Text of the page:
PARKING “PRICING:”Purpose of Tool:
Parking “pricing” is a concept that establishes the real costs of providing parking and passes that price onto the user – most often a single-occupancy vehicle driver - which often encourages the use of available public transportation. In some situations, usually in urban centers or at institutional facilities, visitors who drive must pay a fee for the “privilege” of parking (ie. entrance into a parking lot or garage, quarters into a street meter, etc). In most situations, however, motorists have come to expect free unlimited parking. Even in situations where drivers must pay to park, they are not often paying the full price for the provision of that parking spot. By restructuring the cost of parking to better capture the true costs of driving and parking, consumers may be “pushed” by the market to find an alternative to single-occupancy vehicle trips, resulting in reduced traffic and congestion. Parking pricing can be implemented as a transportation demand management strategy to discourage driving and reduce congestion, as a parking management strategy to reduce parking demand in a particular location, to cover the cost of parking facility construction and maintenance, or to raise revenue for another municipal purpose. Research indicates that drivers park for free for 99 percent of the automobile trips made in the U.S.1 Parking pricing seeks to reassign some of the high cost of parking to the direct parking beneficiary: the motorist.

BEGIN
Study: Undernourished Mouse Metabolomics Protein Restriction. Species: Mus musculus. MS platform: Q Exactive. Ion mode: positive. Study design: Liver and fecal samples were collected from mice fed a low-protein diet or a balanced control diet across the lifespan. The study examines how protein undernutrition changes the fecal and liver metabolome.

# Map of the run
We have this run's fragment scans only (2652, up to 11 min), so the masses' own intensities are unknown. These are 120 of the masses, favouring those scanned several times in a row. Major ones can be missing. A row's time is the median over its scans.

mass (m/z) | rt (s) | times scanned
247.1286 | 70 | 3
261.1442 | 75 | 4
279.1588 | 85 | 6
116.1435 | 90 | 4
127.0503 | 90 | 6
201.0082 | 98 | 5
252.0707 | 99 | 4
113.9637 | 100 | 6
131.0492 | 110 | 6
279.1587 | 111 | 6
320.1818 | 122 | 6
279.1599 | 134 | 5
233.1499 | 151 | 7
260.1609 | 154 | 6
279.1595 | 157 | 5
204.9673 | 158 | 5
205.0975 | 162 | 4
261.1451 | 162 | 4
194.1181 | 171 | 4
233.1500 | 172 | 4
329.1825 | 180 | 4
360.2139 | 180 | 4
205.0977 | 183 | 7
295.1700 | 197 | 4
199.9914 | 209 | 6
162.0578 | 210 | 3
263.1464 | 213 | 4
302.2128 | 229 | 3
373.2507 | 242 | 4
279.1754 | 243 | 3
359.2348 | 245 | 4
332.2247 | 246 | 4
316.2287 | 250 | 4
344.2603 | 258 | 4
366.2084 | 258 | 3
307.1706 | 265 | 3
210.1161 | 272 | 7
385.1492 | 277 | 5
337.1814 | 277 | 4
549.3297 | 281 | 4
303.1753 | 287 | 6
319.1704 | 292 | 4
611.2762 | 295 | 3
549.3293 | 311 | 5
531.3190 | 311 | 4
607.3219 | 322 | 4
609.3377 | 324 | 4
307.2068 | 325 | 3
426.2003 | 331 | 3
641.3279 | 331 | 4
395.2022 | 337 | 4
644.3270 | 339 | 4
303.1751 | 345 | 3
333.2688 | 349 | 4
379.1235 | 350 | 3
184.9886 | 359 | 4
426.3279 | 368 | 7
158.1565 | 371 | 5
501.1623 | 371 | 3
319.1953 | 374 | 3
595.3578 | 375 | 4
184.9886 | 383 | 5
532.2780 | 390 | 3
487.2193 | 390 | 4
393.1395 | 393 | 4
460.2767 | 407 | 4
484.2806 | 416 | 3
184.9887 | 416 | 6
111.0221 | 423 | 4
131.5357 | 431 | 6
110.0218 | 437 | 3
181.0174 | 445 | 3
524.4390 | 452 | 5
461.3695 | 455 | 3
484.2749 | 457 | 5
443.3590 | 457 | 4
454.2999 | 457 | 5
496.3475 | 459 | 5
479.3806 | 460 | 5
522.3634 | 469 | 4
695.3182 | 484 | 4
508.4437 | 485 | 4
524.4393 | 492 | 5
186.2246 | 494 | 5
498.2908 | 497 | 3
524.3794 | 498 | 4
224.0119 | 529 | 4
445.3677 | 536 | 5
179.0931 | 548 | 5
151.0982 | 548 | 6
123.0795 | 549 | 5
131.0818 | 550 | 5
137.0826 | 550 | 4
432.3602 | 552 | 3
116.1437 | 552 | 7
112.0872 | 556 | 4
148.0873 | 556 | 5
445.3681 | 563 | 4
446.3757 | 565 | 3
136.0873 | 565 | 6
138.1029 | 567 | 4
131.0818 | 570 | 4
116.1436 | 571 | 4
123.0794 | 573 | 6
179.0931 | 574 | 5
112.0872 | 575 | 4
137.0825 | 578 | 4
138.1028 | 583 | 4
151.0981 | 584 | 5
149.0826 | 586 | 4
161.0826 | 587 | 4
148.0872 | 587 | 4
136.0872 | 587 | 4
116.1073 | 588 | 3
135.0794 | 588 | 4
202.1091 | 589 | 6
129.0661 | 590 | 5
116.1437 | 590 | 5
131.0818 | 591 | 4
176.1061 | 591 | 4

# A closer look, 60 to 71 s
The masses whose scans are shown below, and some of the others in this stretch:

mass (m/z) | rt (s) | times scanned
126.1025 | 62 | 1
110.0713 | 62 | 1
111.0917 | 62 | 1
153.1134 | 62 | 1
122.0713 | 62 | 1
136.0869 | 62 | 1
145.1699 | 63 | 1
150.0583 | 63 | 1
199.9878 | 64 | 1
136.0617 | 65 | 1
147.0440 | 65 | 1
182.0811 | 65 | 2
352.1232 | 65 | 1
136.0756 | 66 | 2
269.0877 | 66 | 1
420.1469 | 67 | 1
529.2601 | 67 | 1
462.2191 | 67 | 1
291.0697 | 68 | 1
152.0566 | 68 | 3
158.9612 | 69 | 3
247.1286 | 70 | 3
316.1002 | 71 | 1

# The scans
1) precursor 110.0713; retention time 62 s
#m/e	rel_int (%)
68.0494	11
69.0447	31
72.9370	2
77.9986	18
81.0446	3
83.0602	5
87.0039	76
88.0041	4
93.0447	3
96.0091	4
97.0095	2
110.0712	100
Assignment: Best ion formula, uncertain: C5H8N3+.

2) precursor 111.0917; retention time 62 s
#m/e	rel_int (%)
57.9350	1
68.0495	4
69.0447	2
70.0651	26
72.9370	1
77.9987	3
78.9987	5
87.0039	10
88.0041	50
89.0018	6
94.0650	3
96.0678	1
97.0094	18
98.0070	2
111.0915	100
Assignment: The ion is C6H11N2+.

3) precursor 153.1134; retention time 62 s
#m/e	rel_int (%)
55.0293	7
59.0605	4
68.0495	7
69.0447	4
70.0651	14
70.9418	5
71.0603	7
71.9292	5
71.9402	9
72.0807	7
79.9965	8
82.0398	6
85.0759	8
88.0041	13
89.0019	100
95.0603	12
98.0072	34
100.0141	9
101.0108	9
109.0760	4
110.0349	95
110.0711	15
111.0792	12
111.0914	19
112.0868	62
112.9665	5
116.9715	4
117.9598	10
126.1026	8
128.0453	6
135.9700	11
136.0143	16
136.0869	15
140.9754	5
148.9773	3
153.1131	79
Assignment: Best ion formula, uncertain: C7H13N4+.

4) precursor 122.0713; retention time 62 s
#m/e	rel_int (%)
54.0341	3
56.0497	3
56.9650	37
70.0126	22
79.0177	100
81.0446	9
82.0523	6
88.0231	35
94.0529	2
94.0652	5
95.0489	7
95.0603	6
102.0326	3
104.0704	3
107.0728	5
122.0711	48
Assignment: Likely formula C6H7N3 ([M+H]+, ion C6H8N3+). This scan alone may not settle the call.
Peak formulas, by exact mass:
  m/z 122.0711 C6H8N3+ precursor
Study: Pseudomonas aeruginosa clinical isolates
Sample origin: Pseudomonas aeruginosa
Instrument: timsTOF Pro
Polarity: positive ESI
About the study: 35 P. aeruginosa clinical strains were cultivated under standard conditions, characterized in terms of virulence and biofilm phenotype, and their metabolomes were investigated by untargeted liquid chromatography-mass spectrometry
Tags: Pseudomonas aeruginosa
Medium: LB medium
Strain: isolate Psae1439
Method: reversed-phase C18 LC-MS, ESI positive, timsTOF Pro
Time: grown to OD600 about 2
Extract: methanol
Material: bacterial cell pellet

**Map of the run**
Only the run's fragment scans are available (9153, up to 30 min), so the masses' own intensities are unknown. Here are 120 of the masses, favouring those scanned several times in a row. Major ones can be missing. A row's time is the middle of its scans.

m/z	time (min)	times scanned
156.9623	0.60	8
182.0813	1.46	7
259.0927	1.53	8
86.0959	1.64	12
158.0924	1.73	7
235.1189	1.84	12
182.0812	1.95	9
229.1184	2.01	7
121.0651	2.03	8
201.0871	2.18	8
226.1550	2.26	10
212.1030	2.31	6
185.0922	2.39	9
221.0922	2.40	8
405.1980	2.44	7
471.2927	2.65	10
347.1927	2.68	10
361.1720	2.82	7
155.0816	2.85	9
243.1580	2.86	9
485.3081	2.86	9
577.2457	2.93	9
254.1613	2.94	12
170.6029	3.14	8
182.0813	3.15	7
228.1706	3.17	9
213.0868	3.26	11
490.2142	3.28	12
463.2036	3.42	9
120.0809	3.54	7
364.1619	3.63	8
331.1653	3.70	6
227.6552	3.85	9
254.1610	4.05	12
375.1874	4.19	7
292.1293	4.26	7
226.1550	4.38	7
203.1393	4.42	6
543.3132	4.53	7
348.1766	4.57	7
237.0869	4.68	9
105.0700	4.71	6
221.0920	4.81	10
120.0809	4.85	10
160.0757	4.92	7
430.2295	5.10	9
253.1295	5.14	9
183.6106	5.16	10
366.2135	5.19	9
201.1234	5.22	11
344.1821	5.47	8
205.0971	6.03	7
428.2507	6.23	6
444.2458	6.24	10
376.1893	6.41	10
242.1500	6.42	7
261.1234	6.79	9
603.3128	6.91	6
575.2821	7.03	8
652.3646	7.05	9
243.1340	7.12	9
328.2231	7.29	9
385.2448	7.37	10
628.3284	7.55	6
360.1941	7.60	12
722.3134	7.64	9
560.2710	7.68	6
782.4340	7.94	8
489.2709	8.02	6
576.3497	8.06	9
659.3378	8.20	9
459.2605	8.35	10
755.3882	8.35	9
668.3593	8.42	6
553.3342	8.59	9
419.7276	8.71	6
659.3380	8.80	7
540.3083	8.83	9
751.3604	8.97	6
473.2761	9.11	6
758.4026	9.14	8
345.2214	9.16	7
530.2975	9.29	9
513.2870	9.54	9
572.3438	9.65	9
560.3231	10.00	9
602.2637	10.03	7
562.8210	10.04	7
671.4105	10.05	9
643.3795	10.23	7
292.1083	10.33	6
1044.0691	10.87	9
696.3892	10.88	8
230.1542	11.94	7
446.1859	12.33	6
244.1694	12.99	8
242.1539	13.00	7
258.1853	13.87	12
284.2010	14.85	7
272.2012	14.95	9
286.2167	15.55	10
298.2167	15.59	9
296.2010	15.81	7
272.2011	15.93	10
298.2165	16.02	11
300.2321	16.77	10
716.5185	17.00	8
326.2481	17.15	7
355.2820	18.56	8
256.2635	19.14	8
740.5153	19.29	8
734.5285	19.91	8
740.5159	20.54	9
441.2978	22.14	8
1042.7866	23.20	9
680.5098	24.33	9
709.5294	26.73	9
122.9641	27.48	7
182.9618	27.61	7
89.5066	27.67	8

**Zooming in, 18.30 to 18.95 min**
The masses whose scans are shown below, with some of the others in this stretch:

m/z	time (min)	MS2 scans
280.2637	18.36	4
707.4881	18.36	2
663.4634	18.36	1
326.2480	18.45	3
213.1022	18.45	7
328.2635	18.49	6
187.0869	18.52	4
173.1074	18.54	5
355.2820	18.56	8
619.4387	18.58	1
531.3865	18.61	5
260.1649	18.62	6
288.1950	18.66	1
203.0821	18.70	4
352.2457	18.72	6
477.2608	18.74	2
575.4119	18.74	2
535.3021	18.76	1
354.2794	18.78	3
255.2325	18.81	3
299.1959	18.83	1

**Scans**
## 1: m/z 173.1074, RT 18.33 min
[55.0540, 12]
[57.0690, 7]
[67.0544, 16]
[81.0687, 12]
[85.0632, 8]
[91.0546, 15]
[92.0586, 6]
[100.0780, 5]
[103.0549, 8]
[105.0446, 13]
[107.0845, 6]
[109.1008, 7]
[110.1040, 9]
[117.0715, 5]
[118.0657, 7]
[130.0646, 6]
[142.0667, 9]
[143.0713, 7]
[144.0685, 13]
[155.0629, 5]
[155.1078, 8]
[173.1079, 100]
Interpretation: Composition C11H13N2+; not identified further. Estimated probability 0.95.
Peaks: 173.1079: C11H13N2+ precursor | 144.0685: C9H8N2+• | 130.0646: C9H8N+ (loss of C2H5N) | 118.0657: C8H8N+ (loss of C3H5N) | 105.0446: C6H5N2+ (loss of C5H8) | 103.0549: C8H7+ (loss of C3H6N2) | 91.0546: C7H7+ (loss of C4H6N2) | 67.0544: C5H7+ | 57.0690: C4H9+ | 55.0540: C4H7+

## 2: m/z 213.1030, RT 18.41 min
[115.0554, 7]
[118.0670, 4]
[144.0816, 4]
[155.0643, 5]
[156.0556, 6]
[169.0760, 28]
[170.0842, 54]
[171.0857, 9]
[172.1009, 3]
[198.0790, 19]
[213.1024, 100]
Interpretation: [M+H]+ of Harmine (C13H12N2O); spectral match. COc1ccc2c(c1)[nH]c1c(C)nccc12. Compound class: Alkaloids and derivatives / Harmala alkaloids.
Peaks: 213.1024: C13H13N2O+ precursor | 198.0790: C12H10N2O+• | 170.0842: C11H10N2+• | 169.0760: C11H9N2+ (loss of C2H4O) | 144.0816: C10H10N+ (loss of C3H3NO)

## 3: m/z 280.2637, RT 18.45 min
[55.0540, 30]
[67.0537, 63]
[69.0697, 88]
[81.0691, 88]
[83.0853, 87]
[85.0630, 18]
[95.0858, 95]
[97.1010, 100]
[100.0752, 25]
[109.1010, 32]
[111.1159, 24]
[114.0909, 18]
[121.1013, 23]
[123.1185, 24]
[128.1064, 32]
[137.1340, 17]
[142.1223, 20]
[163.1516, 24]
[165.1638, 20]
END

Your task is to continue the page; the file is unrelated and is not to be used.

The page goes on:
Benefits of Using Tool:
Parking pricing is designed to assign the true cost of a parking space to the motorist. By instituting a parking pricing program in a specific area, the following benefits for a community or region at large can be observed:
Steps Involved to Use Tool:
Parking pricing programs can be implemented by local governments or individual businesses as part of a parking management strategy. Considerations for use include the following:
Special Requirements to Use Tool:
A variety of targeted marketing efforts and incentives can increase the public’s knowledge of transit alternatives and incentives for their use, such as supplying commuter benefits for transit and offering employee parking cash-out programs. Such marketing efforts and the availability of incentives should reduce driver opposition to priced parking programs. To increase revenues, parking prices should be determined based on when and where parking is demanded, rather than raising rates across the board at existing priced facilities. This implementation method is considered to more efficient and equitable and usually raises more total revenue.3 Additionally, parking prices should be set to equal or exceed local transit fares. For example, daily parking rates should be set greater than or equal to a roundtrip transit fare, and monthly rates at least equal to a monthly transit pass. This way a direct cost comparison is possible for single-occupancy drivers that may wish to switch to transit.
Specials Resources Needed to Use Tool:
Typically, parking pricing programs are run by a department of a local municipal government, but many of the goals of partner or supporting organizations - such as developers, businesses, transit agencies, and community groups - are met through the program. Greater collaboration between these entities can be achieved through the adoption of supportive policies, such as reduced minimum parking requirements, expanded transit alternatives, and equitable distribution of collected parking revenue, will assist in successfully implementing effective parking pricing in most areas.
Communities / Agencies that Have Used Tool: